Page 1: Rattlesnakes
Page 2: Cougars
Page 3: Coyote
Page 4: Lizards
There are about 12 species or subspecies of lizards common to the Four Corners Region. Many of these are readily visible on a typical afternoon visit to the region. There are a few species however, including the Utah Night Lizard, that remain a bit more elusive or are peculiar to a certain location. Below are a few photos of the more common lizards you might see on your visit. Most of the following information comes from Geoffrey Hammerson's detailed and informative book
Amphibians and Reptiles in Colorado, Revised Edition
If you have an interest in reptiles and amphibians of the Four Corners region I highly recommend this field guide.
I must include an identification disclaimer- I am not a herpetologist, I have never studied lizards other than through observation in the field for fun. If you find any mistakes in my identification or descriptions, I apologise
. Any help in properly presenting anything on this web site is always appreciated. You can find my contact information on the "Contact Us" page.
There are two species (of eight total) of collared lizards found in the Four Corners region. The species most commonly seen and photographed is the western collared lizard, Crotaphytus collaris baileyi. It is the more colorful of the two, as seen in the photographs below. The second species is the desert collared lizard, Crotaphytus insularis. Both species range in size from about 3 to 4 1/2 inches not including tail (SVL- snout to vent length). Maximum length for each species is about 14 inches or 36 cm. Females during breeding season exhibit orange-red bars on neck and spots on side of body. Females are slightly smaller than males. Collared lizards have a non-regenerative tail.
Collared lizards begin to hibernate in late August and September, emerging again in March or April.
These unmistakable lizards are very fast runners, often glimpsed peripherally as they make their way across open ground, as a flash of bright color. They may be seen running on only their hind legs. Male collared lizards defend their territory, especially during breeding season. They will attack other lizards and can bite with enough force to break the skin.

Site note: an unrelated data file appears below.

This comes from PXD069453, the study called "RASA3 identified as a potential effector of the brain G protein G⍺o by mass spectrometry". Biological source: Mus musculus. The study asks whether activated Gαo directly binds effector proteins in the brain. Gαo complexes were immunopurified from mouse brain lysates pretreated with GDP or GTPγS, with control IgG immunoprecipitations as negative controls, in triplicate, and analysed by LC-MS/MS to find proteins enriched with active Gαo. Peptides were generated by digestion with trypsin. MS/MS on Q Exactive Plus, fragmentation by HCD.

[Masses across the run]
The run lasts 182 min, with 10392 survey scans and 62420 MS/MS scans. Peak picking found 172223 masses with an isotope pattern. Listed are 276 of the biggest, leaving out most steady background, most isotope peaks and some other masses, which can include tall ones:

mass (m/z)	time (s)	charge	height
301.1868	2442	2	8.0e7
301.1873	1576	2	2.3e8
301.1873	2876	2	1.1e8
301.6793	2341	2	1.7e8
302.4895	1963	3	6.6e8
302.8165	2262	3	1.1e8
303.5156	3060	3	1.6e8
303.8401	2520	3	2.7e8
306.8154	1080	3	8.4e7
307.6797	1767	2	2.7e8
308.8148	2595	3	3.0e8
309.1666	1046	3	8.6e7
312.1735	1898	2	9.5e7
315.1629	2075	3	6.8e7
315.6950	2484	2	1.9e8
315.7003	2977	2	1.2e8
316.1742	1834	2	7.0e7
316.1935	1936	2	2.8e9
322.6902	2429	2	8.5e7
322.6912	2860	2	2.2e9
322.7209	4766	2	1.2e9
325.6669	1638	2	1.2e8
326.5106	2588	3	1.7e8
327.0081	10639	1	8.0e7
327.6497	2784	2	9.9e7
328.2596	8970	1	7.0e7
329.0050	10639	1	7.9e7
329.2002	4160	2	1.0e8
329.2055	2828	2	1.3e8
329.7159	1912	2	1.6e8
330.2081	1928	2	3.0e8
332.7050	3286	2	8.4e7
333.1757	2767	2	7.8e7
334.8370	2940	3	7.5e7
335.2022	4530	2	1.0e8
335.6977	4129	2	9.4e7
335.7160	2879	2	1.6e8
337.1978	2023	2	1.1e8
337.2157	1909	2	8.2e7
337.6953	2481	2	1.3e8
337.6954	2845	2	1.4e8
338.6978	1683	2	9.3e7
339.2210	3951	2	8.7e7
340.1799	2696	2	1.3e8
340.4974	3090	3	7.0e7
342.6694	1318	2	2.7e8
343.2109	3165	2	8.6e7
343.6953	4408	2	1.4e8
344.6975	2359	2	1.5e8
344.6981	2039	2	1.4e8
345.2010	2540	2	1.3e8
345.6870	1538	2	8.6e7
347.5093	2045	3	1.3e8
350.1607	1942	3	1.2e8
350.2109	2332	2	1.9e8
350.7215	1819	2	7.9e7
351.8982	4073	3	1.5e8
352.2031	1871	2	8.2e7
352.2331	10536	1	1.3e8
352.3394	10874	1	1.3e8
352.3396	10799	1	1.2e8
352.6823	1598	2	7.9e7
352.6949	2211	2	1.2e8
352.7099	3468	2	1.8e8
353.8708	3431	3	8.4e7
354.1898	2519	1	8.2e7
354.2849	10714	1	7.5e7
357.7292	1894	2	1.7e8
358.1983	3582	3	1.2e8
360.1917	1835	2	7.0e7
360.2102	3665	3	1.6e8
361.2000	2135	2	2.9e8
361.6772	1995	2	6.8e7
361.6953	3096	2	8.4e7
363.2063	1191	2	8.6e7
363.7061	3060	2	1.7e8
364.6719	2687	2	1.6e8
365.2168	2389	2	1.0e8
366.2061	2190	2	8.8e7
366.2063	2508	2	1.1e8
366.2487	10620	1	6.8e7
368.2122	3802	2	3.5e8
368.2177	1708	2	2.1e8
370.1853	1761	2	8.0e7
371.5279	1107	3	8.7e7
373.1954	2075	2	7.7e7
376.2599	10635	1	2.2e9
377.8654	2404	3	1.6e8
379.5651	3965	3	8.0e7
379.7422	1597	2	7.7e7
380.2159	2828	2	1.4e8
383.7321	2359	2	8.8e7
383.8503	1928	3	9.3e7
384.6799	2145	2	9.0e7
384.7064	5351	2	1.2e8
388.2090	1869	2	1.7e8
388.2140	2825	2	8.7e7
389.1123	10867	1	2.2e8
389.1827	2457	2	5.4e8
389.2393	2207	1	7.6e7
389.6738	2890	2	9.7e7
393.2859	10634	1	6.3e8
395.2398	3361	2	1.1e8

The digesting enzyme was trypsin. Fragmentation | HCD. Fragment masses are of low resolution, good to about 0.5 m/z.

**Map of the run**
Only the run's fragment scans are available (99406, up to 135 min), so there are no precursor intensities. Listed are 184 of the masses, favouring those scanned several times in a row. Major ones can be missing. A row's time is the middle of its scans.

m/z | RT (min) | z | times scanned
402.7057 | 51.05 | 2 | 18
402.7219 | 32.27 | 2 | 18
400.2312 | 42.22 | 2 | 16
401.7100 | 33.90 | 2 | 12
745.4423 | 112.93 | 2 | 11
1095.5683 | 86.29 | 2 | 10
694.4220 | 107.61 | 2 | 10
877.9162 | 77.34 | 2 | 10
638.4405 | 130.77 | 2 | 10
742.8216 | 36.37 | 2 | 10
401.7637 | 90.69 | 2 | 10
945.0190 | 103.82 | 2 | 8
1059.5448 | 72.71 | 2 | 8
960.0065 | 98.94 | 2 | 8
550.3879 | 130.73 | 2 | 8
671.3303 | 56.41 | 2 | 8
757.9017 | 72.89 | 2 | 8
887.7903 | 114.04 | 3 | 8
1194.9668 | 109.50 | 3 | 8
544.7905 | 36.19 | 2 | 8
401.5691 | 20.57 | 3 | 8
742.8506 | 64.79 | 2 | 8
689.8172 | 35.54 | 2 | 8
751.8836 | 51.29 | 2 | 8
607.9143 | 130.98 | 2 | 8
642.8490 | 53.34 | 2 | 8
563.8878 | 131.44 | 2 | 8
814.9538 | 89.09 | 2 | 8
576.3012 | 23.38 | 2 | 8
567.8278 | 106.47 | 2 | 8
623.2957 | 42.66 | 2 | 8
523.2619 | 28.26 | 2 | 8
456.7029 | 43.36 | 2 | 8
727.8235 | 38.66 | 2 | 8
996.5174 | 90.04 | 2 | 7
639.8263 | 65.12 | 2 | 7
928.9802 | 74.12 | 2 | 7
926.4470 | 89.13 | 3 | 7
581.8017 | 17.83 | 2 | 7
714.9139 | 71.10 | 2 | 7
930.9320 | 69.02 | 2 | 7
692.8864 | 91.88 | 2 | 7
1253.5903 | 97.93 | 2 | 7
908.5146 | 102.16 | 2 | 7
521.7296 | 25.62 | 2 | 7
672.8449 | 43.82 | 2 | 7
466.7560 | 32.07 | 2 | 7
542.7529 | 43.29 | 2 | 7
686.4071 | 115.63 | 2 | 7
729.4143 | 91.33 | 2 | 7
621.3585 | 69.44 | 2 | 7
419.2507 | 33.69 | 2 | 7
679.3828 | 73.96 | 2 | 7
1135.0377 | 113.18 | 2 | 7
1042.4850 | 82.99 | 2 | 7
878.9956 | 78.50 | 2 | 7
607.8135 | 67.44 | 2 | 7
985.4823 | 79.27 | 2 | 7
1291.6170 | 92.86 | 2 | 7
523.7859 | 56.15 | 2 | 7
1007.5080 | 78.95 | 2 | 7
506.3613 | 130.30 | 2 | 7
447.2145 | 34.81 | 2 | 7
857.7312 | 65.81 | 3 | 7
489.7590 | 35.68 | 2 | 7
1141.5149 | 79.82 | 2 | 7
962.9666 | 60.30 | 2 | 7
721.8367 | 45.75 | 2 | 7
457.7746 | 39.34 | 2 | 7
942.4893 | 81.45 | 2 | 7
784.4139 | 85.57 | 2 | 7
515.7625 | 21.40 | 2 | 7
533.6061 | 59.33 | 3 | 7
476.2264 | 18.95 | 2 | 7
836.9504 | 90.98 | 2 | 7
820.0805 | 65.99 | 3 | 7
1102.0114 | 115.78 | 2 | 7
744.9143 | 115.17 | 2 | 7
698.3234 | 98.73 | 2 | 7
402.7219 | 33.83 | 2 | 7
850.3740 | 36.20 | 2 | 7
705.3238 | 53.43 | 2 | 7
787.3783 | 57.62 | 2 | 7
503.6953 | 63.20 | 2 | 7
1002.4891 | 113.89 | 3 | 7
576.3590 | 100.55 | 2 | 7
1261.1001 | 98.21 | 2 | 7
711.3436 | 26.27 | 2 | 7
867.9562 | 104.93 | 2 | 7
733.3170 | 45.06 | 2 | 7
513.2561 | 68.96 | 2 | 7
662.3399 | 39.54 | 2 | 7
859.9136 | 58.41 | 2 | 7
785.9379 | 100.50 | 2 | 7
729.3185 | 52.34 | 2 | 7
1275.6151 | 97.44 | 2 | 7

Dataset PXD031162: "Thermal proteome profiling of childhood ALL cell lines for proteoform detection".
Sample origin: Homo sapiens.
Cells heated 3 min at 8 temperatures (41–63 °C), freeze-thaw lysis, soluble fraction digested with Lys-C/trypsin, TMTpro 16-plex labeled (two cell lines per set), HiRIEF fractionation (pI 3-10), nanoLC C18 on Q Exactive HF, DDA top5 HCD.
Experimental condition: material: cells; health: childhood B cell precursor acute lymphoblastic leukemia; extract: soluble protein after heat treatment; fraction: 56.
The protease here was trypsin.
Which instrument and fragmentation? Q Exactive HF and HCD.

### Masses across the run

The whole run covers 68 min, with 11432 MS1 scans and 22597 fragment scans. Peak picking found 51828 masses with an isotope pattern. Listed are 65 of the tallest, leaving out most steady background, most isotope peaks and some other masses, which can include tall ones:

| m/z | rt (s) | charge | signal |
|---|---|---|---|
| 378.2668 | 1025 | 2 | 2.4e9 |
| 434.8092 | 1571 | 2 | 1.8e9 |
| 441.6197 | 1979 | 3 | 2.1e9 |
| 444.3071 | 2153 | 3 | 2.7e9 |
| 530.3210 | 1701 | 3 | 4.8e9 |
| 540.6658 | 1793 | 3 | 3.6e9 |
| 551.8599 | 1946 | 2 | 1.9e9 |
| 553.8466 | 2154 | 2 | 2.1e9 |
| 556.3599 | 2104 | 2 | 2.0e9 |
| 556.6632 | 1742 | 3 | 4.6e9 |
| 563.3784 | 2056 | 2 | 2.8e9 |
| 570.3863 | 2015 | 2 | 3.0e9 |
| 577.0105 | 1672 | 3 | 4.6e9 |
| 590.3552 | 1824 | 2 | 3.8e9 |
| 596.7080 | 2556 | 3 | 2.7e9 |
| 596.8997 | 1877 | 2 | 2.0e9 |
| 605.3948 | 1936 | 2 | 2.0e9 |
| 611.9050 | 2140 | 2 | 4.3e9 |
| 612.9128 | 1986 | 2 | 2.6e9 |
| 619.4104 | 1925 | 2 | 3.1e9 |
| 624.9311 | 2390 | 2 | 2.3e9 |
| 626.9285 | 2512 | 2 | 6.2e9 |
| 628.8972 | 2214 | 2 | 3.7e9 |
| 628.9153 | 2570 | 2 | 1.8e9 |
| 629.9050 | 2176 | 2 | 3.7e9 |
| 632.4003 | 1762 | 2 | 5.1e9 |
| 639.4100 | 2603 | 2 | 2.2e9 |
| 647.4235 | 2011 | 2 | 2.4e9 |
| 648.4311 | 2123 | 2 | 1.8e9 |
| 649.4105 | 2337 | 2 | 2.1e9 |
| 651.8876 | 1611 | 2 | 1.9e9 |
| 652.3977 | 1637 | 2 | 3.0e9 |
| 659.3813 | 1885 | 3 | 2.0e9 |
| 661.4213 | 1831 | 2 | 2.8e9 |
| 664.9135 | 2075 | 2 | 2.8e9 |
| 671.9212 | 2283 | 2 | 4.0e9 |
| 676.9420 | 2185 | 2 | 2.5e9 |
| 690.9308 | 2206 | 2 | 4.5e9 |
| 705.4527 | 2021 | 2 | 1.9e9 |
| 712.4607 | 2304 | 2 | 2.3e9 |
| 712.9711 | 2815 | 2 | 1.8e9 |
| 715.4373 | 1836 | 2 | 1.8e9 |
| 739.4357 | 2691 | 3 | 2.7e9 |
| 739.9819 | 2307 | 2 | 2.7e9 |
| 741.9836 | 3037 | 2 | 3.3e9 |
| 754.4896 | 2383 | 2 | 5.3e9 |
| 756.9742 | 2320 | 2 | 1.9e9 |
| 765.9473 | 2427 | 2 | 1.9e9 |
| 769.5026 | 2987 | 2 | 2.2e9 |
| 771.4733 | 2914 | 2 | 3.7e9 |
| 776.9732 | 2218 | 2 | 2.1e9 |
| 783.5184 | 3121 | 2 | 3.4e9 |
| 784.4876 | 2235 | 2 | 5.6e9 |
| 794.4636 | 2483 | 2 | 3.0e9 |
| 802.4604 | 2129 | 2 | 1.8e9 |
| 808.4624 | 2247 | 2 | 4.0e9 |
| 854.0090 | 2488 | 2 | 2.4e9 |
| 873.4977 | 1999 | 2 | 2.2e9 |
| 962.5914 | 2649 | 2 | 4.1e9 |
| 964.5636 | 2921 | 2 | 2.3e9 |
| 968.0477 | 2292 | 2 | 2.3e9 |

A beautifully colored western collared lizard (male).
Another western collared lizard, showing color variation (male).
Desert Spiny Lizard
The desert spiny lizard, Sceloporus magister cephalaflavus, is another unmistakable species. Its robust size, coloration and prominent scales give it away. Color is a mixture of buff, yellow, and brownish scales. Look for the wedge-shaped black patch at the shoulder. As with collared lizards, sexual dimorphism is present- see photo of sunning pair below. Snout to vent length is 3 3/4 to 51/2 inches. Total length reaches about 13 inches.
According to Hammerson, desert spiny lizards are commonly seen from May to September, but may be seen a month earlier or later if warm weather persists.
Males defend their territory against other males aggressively, and engage in the typical lizard push-up displays for intruders, including humans. Desert spiny lizards are active tree climbers and can often be seen climbing high into trees to avoid contact. I have seen them many times in cottonwood trees throughout southeastern Utah.
Desert spiny lizard- a very large one, on the bank of the San Juan River.
A pair of desert spiny lizards,
female on left and male on right, Cross Canyon, Utah- Colorado border.
The side-blotched lizard, Uta stansburiana, can be identified, as the name might imply, by the dark spot on its side just behind the forelimb. This spot may not always be present. Snout to vent length ranges from 1 1/2 to 2 3/8 inches.
Side-blotched lizards will readily lose their tails. Hammerson notes that many adults have missing or regenerating tails. Sexual dimorphism is present, with males being larger in size.
Side-blotched lizards may be seen as early as March and as late as November. Both males and females perform push-up displays when confronted.
A side-blotched lizard sunning, Cross Canyon, Utah- Colorado border.
I am still trying to positively identify this little lizard that was very gregarious- it just crawled right onto my hand.
Based on coloration and spotting, size, and the fact that it had lost its tail, I guessed it was a side-blotched, although it lacked the spot behind the front leg.
According to various field guides tail loss is common in side-blotched lizards, and the spot on its side may or may not be present, based on various factors such as sex, age, and geographic location. We encountered this one right along the San Juan River living in the tamarisk as it was eating ants. It was only about 1 1/2 inches in length.